Ageusia: Complete or severe loss of the subjective sense of taste, frequently accompanied by OLFACTION DISORDERS.Taste Disorders: Conditions characterized by an alteration in gustatory function or perception. Taste disorders are frequently associated with OLFACTION DISORDERS. Additional potential etiologies include METABOLIC DISEASES; DRUG TOXICITY; and taste pathway disorders (e.g., TASTE BUD diseases; FACIAL NERVE DISEASES; GLOSSOPHARYNGEAL NERVE DISEASES; and BRAIN STEM diseases).
(1/13) Nuclear bilateral Bell's palsy and ageusia associated with Mycoplasma pneumoniae pulmonary infection.
This case report describes a case of nuclear bilateral Bell's palsy and ageusia associated with Mycoplasma pneumoniae infection. Magnetic resonance imaging evidenced T2-weighted hyper-intense protuberantial lesions. Such topography leading to a nuclear palsy contrasts with previously reported infectious diplegia involving only peripheral facial nerves, and has not yet been described in the spectrum of M. pneumoniae post-infectious neurological manifestations. (+info)
(2/13) Transient hemiageusia in cerebrovascular lateral pontine lesions.
Knowledge of human central taste pathways is largely based on textbook (anatomical dissections) and animal (electrophysiology in vivo) data. It is only recently that further functional insight into human central gustatory pathways has been achieved. Magnetic resonance imaging studies, especially selective imaging of vascular, tumoral, or inflammatory lesions in humans has made this possible. However, some questions remain, particularly regarding the exact crossing site of human gustatory afferences. We present a patient with a pontine stroke after a vertebral artery thrombosis. The patient had infarctions in areas supplied by the anterior inferior cerebellar artery and showed vertical diplopia, right sided deafness, right facial palsy, and transient hemiageusia. A review of the sparse literature of central taste disorders and food preference changes after strokes with a focus on hemiageusia cases is provided. This case offers new evidence suggesting that the central gustatory pathway in humans runs ipsilaterally within the pons and crosses at a higher, probably midbrain level. In patients with central lesions, little attention has been given to taste disorders. They may often go unnoticed by the physician and/or the patient. Central lesions involving taste pathways seem to generate perceptions of quantitative taste disorders (hemiageusia or hypogeusia), in contrast to peripheral gustatory lesions that are hardly recognised as quantitative but sometimes as qualitative (dysgeusia) taste disorders by patients. (+info)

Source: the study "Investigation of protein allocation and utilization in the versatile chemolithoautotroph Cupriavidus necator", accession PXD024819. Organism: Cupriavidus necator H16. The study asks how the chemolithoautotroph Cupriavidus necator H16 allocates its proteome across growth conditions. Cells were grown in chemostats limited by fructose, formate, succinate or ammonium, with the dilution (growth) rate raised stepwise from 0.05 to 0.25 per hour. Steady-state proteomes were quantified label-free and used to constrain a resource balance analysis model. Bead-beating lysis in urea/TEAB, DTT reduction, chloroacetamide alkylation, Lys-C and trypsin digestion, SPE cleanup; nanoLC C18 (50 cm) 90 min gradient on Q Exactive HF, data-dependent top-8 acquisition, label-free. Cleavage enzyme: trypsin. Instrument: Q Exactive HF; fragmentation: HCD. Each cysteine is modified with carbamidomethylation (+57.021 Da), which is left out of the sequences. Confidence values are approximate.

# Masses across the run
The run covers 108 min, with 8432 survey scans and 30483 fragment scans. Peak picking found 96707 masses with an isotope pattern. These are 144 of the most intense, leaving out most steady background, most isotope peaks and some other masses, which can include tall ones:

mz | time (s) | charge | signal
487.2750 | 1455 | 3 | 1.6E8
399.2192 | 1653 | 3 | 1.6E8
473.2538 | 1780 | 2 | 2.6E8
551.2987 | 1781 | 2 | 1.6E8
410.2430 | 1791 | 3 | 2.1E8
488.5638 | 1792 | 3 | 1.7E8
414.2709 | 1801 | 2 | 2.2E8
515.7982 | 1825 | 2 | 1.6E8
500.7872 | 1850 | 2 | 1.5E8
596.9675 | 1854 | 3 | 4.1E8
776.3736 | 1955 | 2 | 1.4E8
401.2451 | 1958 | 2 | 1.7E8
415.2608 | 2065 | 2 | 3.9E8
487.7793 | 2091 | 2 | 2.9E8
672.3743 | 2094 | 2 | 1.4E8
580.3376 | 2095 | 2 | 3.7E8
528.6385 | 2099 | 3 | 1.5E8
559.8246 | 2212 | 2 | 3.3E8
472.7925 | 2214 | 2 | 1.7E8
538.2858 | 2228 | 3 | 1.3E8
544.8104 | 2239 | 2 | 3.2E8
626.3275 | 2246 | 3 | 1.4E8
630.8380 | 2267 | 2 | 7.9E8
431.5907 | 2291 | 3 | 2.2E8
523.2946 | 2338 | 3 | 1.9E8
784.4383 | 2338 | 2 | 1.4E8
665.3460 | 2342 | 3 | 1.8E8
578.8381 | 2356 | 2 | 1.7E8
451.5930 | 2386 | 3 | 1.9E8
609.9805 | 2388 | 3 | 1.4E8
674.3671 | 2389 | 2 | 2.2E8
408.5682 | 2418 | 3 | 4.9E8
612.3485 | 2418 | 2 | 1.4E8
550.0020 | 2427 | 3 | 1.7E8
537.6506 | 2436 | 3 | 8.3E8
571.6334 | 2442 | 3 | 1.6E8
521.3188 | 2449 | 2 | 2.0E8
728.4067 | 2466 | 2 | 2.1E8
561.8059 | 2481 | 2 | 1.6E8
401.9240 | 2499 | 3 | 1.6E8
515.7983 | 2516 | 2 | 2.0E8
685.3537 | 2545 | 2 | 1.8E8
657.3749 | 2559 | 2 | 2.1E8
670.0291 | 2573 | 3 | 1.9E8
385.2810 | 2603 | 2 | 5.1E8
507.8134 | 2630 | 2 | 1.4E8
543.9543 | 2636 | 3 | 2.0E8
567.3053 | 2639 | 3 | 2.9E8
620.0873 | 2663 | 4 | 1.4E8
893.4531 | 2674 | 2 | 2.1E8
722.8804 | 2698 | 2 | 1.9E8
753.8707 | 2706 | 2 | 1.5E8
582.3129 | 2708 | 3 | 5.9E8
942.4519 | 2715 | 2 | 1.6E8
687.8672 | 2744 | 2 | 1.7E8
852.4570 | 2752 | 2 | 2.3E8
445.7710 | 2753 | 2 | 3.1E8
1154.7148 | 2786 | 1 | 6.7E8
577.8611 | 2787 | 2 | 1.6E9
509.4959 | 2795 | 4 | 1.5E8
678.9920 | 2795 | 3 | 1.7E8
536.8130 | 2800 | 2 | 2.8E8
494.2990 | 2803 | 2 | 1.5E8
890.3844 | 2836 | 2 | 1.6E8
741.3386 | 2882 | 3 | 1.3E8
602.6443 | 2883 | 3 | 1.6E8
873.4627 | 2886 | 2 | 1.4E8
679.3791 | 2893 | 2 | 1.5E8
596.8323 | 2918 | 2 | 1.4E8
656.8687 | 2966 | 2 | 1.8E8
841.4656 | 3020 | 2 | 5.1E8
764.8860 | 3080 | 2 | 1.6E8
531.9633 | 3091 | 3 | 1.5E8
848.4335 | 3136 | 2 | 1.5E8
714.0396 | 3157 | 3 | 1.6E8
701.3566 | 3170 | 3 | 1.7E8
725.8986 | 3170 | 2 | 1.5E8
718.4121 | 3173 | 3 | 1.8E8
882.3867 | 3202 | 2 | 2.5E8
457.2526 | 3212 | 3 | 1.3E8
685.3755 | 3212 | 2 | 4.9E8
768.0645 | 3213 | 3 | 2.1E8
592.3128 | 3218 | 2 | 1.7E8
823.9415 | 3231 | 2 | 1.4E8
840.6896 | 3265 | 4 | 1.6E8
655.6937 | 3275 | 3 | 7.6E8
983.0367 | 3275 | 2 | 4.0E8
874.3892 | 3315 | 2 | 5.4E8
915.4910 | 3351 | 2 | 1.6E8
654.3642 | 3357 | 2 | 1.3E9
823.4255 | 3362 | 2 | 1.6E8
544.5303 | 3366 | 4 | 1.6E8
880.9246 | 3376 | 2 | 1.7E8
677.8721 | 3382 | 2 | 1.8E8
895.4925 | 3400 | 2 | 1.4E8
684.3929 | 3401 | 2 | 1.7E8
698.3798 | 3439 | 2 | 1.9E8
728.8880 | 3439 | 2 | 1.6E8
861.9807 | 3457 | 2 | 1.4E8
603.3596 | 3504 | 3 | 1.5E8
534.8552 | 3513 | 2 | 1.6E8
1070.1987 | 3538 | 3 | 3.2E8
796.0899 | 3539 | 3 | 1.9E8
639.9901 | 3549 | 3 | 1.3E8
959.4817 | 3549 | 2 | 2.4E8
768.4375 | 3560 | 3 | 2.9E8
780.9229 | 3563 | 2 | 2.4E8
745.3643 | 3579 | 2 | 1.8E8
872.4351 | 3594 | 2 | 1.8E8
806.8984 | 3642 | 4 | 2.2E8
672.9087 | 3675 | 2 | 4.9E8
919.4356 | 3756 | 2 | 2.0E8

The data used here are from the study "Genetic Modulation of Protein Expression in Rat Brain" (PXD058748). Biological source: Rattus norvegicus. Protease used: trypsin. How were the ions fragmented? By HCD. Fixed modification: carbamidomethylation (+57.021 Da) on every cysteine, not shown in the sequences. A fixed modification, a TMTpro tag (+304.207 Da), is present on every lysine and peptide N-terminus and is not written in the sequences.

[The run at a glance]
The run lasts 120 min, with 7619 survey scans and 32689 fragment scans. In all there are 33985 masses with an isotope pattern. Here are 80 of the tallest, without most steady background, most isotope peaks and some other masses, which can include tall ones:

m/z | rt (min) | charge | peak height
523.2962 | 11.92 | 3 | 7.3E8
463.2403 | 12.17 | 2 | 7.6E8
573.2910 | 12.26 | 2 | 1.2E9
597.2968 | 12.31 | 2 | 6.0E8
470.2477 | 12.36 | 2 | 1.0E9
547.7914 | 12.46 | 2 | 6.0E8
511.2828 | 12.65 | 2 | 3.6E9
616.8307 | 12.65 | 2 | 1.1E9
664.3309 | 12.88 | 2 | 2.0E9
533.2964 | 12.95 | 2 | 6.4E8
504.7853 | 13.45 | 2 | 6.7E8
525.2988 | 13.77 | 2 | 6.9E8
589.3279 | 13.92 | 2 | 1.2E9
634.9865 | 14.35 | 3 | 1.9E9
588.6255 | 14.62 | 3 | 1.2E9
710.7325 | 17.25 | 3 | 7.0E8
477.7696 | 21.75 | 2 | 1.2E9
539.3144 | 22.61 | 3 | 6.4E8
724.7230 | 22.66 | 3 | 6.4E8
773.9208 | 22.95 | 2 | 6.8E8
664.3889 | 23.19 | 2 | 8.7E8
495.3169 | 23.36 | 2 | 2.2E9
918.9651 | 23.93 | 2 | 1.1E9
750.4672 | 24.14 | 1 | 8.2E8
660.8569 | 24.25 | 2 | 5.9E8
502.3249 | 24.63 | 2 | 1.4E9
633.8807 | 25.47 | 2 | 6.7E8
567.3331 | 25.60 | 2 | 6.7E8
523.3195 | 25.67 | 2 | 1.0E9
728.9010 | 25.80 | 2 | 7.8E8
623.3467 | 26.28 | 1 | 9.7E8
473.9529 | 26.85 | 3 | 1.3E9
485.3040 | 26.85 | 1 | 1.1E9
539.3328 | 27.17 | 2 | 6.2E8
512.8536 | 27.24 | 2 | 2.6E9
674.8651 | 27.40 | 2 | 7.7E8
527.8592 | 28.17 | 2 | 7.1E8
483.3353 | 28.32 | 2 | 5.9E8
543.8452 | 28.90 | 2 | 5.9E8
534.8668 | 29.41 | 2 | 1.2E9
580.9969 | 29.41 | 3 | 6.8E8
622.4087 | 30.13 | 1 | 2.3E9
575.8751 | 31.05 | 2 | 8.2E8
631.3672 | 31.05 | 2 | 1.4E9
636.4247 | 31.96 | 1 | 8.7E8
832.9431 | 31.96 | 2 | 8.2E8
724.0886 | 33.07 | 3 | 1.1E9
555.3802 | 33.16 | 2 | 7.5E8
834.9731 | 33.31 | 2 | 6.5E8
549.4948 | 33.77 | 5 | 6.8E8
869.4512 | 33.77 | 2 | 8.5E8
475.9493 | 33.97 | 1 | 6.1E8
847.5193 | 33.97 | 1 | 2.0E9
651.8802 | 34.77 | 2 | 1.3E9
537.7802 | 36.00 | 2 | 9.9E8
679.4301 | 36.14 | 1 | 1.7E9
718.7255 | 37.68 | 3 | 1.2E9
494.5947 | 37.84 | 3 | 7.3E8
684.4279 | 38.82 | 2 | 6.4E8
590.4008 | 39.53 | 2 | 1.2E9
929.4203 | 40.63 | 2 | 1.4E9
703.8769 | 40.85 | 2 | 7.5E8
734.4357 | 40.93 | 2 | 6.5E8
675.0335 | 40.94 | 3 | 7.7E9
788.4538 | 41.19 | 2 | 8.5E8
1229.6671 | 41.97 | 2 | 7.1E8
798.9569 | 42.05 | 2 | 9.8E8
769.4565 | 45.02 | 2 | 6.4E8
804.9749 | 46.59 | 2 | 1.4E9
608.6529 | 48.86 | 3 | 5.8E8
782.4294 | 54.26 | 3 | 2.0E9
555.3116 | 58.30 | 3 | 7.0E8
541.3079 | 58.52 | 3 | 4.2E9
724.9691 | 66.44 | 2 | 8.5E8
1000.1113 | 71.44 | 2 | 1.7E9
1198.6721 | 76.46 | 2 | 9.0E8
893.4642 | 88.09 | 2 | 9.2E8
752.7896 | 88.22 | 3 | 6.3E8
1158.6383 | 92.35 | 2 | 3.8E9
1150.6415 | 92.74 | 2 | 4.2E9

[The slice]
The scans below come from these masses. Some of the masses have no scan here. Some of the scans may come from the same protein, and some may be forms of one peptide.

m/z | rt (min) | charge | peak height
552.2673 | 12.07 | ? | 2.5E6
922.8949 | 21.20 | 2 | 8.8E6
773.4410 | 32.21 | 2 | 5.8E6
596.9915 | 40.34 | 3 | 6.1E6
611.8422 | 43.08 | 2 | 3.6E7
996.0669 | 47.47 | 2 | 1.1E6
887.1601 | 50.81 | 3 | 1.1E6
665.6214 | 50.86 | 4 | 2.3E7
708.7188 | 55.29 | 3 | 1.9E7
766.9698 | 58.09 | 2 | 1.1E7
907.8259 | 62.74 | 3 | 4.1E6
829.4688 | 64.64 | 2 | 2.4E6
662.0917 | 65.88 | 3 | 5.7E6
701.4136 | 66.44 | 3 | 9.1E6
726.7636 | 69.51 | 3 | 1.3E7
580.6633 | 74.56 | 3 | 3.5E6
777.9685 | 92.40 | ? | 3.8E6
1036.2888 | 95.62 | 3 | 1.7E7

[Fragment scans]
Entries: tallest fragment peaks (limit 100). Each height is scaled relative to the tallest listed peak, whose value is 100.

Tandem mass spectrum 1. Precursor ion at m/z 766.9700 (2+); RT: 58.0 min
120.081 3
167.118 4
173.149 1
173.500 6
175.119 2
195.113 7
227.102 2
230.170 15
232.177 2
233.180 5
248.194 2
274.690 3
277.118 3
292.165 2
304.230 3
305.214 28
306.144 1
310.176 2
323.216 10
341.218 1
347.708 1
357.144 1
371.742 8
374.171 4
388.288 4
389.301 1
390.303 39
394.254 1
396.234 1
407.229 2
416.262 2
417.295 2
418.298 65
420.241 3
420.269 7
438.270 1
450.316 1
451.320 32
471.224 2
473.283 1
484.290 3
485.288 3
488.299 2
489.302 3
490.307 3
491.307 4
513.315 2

(3/13) Construction of a taste-blind medaka fish and quantitative assay of its preference-aversion behavior.
(4/13) Bilateral limbic system destruction in man.
(5/13) A randomized phase III prospective trial of bethanechol to prevent mucositis, candidiasis, and taste loss in patients with head and neck cancer undergoing radiotherapy: a secondary analysis.
The aim of this study was to determine the impact of bethanechol administration concomitant to radiotherapy (RT) on oral mucositis, candidiasis and taste loss. We performed a secondary analysis of a previously conducted prospective randomized trial which evaluated the effect of bethanechol on salivary gland dysfunction before, during, and after RT for head and neck cancer (HNC), in comparison to artificial saliva. Mucositis, candidiasis and taste loss were analyzed in 36 patients. Mucositis was scored using the World Health Organization (WHO) method; candidiasis was diagnosed by means of clinical examination, whereas taste loss was assessed by the patients' subjective report of absence of taste. No significant differences were observed between groups in relation to frequency and severity of mucositis or frequency of candidiasis and taste loss. In conclusion, bethanechol does not appear to reduce the incidence of mucositis, candidiasis, and taste loss when administered during RT. (+info)